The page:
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Old 07-06-2011, 03:34 PM   #1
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Default Why There May Be No Basketball Next Season

http://www.gq.com/sports/profiles/20...ut-next-season

I like this article from GQ (my bible), as it gets right to the big issues:
Quote:
NBA Lockout

The Issues

1. Length and Size of Contracts: The owners feel that contracts are too long and too extravagant, leaving many franchises tied to massive busts that doom their rebuilding hopes for years. An example: Last season Rashard Lewis, Michael Redd, and Andrei Kirilenko combined to make more than the entire Chicago Bulls roster, but gave their teams next to nothing in return. The owners never want to guarantee another contract for more than four years, which would be a massive change from the current system. Players don't feel that they should take a hit because James Dolan couldn't figure out that Eddy Curry isn't Hakeem Olajuwon.

Threat Level: 6/10. Both sides know that contracts are a little out of control (proof: Gilbert Arenas owns an aquarium filled with sharks), but it'll take some time to get them to agree on new terms.

2. Salary Cap: Unlike the NFL, the NBA has a "soft" salary cap, meaning that teams can exceed the spending ceiling under certain circumstances. (One example is the Mid-Level Exception, which permits teams with bloated rosters to still sign new players to the league-average salary even if they're over the cap.) Owners would like to see a shift to a "harder" cap, but would also like to have some way to retain their superstars. The players love the way the soft cap enables more spending on salaries, so a hard cap seems very unlikely. What we could see, though, is a soft cap with fewer exceptions (now being dubbed a "flex-cap"), and an adoption of the NFL's franchise tag, which allows teams to lock a player into a lucrative one-year contract to prevent him from leaving. Sorry, Knicks fans—if only Chris Paul's parents had met a few years earlier.

Threat Level: 10/10. The owners and players are greatly distanced on this issue. Last year the "soft" cap was $58 million; this year, the Dallas Mavericks had a payroll of $90 million. A harder cap would make for a dramatically different league, and the players will be relentless in trying to minimize change.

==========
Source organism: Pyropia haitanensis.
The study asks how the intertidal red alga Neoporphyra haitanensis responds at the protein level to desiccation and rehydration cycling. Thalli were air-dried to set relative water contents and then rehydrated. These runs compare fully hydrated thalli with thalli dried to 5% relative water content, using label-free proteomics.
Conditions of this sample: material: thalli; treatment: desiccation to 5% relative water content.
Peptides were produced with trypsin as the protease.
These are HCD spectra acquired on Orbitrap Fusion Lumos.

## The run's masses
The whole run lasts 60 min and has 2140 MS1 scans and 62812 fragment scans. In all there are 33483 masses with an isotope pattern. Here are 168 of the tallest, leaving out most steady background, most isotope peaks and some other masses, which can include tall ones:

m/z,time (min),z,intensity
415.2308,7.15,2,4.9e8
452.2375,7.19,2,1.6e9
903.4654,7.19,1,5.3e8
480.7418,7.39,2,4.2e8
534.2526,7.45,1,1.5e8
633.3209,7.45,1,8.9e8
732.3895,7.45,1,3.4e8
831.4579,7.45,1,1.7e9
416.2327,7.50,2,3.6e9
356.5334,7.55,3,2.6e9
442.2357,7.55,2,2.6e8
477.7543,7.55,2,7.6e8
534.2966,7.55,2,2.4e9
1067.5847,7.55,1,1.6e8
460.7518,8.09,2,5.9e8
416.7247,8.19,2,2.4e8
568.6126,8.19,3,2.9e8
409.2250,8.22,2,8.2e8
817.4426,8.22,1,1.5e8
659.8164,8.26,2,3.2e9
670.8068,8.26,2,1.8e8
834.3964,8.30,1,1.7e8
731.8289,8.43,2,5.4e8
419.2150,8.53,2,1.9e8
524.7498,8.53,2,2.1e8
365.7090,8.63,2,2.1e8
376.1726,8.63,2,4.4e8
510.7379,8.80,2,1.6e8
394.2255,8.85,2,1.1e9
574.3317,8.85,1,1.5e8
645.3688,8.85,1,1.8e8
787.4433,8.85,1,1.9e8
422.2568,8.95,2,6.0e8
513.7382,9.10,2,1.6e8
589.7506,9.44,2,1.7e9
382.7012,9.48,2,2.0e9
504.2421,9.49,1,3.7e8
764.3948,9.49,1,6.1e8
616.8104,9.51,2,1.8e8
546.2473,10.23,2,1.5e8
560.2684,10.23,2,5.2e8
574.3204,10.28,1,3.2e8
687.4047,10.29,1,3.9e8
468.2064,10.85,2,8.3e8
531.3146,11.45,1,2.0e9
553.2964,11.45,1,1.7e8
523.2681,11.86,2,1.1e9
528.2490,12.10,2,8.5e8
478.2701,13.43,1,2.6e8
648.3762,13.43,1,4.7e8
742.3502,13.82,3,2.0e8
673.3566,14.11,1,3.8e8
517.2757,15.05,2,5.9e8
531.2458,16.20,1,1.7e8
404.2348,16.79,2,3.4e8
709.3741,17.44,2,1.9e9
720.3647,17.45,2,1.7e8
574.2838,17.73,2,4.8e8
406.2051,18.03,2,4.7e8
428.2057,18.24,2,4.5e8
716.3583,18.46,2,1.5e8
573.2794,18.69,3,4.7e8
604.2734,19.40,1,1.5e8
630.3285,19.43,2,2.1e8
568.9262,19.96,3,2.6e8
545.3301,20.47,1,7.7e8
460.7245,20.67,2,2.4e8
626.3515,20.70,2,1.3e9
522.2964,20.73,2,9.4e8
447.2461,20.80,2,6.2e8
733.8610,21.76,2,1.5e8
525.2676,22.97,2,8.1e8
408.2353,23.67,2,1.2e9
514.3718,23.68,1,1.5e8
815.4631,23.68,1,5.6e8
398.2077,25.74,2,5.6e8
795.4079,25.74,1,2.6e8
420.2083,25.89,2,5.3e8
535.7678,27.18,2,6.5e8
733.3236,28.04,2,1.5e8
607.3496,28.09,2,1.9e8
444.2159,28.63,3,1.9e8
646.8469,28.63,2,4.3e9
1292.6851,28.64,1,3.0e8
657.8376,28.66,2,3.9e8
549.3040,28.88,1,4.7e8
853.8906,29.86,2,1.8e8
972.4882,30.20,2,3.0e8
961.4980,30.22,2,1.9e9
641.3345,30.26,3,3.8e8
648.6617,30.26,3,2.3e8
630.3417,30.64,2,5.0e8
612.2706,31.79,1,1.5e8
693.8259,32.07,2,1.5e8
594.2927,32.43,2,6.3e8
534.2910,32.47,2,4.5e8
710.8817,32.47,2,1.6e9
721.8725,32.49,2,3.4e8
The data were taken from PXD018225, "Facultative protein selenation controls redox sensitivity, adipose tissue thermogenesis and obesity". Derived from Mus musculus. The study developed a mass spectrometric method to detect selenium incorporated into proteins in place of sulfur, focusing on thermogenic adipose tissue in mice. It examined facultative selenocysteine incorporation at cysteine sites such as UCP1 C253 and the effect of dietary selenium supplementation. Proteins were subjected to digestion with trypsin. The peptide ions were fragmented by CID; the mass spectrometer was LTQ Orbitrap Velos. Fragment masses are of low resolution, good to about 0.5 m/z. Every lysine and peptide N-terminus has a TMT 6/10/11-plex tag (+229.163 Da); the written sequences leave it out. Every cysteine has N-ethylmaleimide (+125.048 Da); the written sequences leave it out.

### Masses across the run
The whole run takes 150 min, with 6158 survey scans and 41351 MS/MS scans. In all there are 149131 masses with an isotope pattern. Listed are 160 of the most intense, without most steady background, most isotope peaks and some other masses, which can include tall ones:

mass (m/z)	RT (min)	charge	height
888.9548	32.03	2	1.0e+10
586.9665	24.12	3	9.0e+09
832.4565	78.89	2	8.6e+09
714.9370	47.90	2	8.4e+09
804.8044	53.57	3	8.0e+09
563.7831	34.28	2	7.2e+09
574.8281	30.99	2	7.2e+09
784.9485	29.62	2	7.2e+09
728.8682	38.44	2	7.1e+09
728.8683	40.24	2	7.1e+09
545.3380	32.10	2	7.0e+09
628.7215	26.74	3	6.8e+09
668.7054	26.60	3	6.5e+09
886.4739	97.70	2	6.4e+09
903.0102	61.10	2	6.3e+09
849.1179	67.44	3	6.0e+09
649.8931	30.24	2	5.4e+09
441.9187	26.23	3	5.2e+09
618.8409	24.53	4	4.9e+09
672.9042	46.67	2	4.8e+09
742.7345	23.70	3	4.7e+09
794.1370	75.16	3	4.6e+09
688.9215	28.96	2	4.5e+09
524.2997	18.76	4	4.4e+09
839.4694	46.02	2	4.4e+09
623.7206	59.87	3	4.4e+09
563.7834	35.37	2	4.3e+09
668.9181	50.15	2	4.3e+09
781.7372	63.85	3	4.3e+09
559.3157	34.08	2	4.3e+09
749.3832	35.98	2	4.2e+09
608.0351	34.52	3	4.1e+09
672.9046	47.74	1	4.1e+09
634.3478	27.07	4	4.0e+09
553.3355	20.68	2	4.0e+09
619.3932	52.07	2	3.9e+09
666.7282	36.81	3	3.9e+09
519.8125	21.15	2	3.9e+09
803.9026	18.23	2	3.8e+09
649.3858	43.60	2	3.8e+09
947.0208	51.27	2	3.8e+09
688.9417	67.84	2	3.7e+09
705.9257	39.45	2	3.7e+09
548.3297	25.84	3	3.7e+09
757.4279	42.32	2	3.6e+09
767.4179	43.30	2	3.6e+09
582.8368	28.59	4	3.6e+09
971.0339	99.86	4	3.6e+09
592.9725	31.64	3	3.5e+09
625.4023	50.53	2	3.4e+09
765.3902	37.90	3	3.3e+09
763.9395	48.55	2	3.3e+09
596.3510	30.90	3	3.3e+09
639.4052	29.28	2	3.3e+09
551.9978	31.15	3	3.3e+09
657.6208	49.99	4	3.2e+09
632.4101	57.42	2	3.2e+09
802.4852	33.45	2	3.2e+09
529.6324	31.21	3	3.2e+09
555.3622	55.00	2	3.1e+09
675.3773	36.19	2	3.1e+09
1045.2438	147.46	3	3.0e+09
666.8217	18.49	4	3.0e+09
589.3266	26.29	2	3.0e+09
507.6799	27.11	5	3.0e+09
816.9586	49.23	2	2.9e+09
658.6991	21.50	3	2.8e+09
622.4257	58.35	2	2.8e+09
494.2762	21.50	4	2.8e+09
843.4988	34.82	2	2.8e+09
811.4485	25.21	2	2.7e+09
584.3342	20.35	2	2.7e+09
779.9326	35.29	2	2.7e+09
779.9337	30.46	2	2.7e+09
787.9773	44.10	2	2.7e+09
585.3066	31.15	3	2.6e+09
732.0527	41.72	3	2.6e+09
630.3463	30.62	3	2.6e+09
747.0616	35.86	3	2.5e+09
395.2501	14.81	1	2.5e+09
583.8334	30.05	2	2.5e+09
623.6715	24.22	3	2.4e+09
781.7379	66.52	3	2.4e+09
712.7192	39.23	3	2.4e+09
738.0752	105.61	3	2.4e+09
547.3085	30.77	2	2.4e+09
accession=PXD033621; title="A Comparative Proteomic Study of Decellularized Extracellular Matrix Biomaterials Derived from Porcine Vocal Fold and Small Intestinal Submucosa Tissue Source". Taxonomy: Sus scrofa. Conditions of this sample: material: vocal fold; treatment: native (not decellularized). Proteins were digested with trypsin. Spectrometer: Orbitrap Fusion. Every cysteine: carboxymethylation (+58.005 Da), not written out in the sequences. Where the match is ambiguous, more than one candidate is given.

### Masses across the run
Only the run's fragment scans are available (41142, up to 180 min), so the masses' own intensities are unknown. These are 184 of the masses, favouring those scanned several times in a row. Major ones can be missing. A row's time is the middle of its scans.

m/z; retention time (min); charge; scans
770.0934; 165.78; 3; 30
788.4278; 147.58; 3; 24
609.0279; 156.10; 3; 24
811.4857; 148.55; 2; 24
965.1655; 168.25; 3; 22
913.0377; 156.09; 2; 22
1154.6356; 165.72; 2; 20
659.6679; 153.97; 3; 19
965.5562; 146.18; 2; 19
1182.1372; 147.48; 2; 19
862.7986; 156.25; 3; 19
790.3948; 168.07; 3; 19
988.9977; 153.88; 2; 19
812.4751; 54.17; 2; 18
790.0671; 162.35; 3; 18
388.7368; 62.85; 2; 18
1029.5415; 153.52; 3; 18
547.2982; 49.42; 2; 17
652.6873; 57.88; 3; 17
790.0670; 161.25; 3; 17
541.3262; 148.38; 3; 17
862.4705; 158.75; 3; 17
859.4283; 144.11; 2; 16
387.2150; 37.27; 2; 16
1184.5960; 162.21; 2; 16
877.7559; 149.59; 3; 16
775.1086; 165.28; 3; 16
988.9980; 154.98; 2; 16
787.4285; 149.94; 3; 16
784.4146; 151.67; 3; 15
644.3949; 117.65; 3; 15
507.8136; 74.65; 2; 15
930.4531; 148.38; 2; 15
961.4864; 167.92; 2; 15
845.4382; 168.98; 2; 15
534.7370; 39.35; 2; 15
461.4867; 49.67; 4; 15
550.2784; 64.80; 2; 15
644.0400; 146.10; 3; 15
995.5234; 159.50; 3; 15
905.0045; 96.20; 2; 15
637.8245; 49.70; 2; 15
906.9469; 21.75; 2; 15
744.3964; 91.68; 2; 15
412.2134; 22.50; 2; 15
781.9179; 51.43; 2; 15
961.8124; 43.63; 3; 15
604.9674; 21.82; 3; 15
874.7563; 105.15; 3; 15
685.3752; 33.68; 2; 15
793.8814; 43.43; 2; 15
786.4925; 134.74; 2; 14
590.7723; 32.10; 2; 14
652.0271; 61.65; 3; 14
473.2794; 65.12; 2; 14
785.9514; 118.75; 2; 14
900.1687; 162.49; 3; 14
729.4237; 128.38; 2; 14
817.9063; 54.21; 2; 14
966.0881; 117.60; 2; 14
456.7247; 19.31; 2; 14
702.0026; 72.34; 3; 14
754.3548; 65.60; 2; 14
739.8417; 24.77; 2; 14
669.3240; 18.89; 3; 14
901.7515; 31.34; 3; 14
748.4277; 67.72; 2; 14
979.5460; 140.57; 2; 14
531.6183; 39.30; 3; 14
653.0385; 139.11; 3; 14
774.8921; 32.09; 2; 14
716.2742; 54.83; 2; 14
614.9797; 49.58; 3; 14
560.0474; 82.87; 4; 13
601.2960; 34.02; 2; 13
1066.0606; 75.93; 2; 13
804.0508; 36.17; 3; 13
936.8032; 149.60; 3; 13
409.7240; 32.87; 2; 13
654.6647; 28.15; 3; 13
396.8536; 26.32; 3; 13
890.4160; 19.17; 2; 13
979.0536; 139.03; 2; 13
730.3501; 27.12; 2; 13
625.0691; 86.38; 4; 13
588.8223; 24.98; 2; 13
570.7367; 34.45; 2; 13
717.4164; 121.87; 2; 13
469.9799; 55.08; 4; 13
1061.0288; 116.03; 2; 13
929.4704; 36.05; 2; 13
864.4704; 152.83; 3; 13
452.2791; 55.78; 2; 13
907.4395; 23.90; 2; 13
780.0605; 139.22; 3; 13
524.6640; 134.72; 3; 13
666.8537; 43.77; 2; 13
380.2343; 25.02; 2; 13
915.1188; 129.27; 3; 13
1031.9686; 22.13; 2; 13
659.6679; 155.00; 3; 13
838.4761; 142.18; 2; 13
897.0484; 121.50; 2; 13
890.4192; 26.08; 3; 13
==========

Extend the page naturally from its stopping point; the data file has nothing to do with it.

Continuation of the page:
3. Basketball Related Income (BRI): Currently, the players receive 57% of the BRI, which includes things like merchandise sales, stadium naming rights, and league sponsorships. This year their slice netted the players $2.1 billion in total salaries, $750 million of which the owners are trying to recoup, while also bringing the player's annual share closer to 50%. NBA Commissioner David Stern is griping about the over $1 billion in losses the owners have suffered since the current collective bargaining agreement took effect five years ago. The players beg to differ, pointing out that A) the NBA just enjoyed a season of record revenues, and B) giving the owners 50% would be like giving Rob Schneider half of the revenues from The Waterboy.

Threat Level: 10/10. BRI and the new salary cap will go hand-in-hand. If the cap remains soft, the owners will have to spend more on player salaries to stay competitive—but if it becomes significantly harder, the players' share of BRI will be reduced.
It sucks the NBA could lose all its momentum with a long lockout. But from what I've heard, the league has been putting this off for years, each time making a "band-aid" quick fix to keep playing. Finally, it's boiled over and both sides have to address these issues. I'm with the owners on the contracts issue; they are getting screwed too often when players get long-term deals, though I'm hardly advocating the NFL's non-guaranteed contracts. They need a happy medium.

Do you think the season will even happen?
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